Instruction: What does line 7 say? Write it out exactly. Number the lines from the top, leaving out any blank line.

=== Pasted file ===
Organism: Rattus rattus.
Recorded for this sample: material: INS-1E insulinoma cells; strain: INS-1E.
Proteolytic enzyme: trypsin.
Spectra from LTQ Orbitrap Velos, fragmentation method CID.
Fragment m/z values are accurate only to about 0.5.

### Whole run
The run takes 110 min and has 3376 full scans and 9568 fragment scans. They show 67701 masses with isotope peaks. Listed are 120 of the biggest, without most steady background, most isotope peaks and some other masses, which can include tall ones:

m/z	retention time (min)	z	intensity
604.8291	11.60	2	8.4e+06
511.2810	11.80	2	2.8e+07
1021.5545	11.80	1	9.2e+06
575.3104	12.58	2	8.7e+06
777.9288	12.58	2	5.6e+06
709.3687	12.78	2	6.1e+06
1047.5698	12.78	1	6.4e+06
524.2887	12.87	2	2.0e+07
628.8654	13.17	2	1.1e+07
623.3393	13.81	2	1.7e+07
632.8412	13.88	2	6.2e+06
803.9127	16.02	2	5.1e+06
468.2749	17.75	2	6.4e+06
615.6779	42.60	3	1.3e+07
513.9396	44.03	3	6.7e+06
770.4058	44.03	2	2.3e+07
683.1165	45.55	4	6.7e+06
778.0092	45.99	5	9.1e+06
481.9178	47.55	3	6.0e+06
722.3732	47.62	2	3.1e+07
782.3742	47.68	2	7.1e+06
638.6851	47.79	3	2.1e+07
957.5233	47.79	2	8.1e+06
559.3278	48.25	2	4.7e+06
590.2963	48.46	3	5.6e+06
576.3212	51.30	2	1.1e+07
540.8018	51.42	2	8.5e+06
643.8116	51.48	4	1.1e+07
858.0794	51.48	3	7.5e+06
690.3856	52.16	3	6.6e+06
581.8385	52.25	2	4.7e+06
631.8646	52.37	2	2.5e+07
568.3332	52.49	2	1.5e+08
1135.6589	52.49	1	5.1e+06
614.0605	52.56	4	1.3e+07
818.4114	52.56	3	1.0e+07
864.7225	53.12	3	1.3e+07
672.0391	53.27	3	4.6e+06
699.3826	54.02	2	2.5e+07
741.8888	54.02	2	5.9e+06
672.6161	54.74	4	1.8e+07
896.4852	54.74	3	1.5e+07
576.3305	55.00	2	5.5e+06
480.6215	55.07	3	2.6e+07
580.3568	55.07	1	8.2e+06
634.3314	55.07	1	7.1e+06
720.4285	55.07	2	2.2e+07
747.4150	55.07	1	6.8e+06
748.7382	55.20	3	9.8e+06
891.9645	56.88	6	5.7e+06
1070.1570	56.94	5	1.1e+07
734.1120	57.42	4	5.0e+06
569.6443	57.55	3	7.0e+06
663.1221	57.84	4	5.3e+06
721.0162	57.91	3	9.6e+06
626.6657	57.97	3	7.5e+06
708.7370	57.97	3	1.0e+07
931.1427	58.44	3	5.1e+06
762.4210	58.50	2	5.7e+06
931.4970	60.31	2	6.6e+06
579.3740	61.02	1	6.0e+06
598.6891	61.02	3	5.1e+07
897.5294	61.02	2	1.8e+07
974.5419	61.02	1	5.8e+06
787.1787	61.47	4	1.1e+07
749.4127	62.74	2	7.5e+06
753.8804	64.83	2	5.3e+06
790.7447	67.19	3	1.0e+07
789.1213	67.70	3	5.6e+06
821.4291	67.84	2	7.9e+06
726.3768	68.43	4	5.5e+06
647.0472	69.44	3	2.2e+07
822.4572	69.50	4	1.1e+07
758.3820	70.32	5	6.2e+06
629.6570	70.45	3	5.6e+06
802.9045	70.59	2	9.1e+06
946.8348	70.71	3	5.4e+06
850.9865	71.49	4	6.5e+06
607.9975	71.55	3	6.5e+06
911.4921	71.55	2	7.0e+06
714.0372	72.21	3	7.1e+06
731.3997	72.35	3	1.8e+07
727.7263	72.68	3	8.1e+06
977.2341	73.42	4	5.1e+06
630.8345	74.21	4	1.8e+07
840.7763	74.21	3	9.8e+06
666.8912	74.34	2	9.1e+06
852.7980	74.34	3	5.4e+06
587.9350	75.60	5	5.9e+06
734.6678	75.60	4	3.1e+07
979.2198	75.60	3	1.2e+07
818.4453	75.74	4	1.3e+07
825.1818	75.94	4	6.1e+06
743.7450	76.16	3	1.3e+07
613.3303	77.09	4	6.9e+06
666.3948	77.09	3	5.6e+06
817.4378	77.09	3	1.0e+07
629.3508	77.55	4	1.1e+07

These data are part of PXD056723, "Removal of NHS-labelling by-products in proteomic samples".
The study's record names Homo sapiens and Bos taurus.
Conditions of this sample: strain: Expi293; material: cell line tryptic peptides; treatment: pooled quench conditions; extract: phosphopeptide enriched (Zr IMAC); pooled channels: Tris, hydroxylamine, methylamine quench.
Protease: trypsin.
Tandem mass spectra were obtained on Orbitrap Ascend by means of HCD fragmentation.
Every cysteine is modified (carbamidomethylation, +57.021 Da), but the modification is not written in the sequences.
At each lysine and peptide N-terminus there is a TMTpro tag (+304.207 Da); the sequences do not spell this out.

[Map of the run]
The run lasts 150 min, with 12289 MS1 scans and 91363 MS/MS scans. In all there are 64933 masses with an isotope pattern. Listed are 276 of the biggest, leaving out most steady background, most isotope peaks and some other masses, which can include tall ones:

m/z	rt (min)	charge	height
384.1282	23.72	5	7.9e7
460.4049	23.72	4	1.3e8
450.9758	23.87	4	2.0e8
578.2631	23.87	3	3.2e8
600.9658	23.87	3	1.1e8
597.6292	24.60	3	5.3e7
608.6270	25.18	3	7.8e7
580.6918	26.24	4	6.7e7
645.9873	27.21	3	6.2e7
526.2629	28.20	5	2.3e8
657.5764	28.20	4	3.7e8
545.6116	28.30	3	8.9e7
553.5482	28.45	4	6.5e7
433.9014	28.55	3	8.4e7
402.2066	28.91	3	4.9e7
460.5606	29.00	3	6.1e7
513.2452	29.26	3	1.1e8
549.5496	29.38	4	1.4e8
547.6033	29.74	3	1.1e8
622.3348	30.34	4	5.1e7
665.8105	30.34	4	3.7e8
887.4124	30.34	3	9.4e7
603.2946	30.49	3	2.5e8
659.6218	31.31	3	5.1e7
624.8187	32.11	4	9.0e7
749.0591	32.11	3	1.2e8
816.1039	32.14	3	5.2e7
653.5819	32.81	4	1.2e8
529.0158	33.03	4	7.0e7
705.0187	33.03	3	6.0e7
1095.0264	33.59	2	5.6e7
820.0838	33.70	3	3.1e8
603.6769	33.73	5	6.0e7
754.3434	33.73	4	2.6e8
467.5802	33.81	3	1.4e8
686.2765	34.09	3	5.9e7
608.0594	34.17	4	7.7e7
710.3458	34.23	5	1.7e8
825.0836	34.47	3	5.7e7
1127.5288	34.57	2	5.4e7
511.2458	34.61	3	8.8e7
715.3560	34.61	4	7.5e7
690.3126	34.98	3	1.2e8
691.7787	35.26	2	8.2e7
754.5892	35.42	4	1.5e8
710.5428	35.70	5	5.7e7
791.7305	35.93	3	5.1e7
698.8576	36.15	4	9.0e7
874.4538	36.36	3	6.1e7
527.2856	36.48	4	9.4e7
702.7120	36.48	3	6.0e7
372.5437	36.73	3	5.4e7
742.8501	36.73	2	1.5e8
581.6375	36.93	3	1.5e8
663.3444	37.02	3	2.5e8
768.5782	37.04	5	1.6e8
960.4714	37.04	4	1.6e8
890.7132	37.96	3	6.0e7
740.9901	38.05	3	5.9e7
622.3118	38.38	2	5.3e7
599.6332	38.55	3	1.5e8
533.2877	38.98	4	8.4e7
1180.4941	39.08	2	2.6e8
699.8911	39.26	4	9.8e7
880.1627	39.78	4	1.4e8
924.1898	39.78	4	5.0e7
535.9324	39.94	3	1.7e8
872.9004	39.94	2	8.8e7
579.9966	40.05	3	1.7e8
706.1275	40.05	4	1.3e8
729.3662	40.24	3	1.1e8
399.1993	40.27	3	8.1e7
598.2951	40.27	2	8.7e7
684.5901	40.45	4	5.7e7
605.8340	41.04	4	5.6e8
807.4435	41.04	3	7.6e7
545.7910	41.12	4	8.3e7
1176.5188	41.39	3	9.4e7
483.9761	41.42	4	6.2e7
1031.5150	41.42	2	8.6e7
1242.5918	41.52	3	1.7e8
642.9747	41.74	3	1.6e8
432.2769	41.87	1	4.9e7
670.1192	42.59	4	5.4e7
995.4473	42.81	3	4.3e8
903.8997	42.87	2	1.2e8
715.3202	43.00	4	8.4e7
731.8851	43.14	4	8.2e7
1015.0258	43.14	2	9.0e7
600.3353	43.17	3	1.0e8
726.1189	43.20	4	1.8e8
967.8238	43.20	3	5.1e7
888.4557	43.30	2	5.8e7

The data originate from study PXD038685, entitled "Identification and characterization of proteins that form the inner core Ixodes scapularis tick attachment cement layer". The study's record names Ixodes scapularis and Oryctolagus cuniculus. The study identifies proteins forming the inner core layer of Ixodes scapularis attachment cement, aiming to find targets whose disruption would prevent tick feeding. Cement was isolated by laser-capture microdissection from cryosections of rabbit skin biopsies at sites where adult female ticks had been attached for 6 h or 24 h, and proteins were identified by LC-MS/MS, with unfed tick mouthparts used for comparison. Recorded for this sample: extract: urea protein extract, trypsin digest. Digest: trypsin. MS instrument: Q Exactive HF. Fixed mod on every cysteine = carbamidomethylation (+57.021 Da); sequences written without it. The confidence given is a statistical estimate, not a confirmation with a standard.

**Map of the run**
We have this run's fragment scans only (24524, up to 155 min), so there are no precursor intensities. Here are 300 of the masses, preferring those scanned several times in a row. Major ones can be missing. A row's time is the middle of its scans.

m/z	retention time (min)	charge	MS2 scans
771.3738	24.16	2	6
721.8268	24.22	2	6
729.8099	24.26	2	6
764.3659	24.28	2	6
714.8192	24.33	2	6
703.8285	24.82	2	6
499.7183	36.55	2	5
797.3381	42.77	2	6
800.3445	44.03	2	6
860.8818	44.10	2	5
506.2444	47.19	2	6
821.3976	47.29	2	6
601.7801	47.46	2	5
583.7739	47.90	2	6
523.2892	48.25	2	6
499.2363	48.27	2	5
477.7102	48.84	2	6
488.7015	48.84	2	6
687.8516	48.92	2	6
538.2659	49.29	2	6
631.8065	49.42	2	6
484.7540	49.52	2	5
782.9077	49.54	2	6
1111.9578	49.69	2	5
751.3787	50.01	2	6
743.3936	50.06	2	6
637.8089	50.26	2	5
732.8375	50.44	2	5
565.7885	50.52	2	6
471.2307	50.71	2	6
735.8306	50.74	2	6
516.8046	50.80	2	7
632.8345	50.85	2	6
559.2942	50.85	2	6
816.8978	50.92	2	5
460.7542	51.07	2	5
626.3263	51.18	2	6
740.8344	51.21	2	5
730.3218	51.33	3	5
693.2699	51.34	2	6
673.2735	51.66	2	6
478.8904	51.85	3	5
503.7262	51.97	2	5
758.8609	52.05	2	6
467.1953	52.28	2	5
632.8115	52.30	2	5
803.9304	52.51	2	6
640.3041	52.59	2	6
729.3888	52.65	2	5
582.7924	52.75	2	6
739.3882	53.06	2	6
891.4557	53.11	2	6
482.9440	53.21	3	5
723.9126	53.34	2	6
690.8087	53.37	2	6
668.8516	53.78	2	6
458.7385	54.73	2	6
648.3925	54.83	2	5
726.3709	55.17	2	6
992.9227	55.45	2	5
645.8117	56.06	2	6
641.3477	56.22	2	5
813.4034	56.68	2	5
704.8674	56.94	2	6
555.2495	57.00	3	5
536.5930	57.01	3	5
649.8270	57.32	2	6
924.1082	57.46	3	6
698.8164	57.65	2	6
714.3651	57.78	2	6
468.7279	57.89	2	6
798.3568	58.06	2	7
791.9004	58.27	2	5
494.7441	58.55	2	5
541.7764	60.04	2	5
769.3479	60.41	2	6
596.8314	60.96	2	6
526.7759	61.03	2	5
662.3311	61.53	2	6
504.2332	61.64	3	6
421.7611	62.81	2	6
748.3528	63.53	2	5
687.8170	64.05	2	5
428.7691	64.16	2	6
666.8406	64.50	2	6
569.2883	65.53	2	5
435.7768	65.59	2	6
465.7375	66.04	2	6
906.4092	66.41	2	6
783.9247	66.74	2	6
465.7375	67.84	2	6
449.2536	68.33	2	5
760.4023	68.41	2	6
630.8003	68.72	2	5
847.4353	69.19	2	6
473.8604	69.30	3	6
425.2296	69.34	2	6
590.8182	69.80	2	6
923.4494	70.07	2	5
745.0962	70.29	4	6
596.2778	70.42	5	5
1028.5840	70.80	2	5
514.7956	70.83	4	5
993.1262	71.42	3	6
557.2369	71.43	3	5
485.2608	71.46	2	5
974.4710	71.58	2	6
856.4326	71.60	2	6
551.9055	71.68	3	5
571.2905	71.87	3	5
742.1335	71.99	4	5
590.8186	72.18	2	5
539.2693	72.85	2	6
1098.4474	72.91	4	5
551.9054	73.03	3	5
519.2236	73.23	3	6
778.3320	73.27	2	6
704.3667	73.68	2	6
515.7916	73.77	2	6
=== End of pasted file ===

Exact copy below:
The run takes 110 min and has 3376 full scans and 9568 fragment scans. They show 67701 masses with isotope peaks. Listed are 120 of the biggest, without most steady background, most isotope peaks and some other masses, which can include tall ones: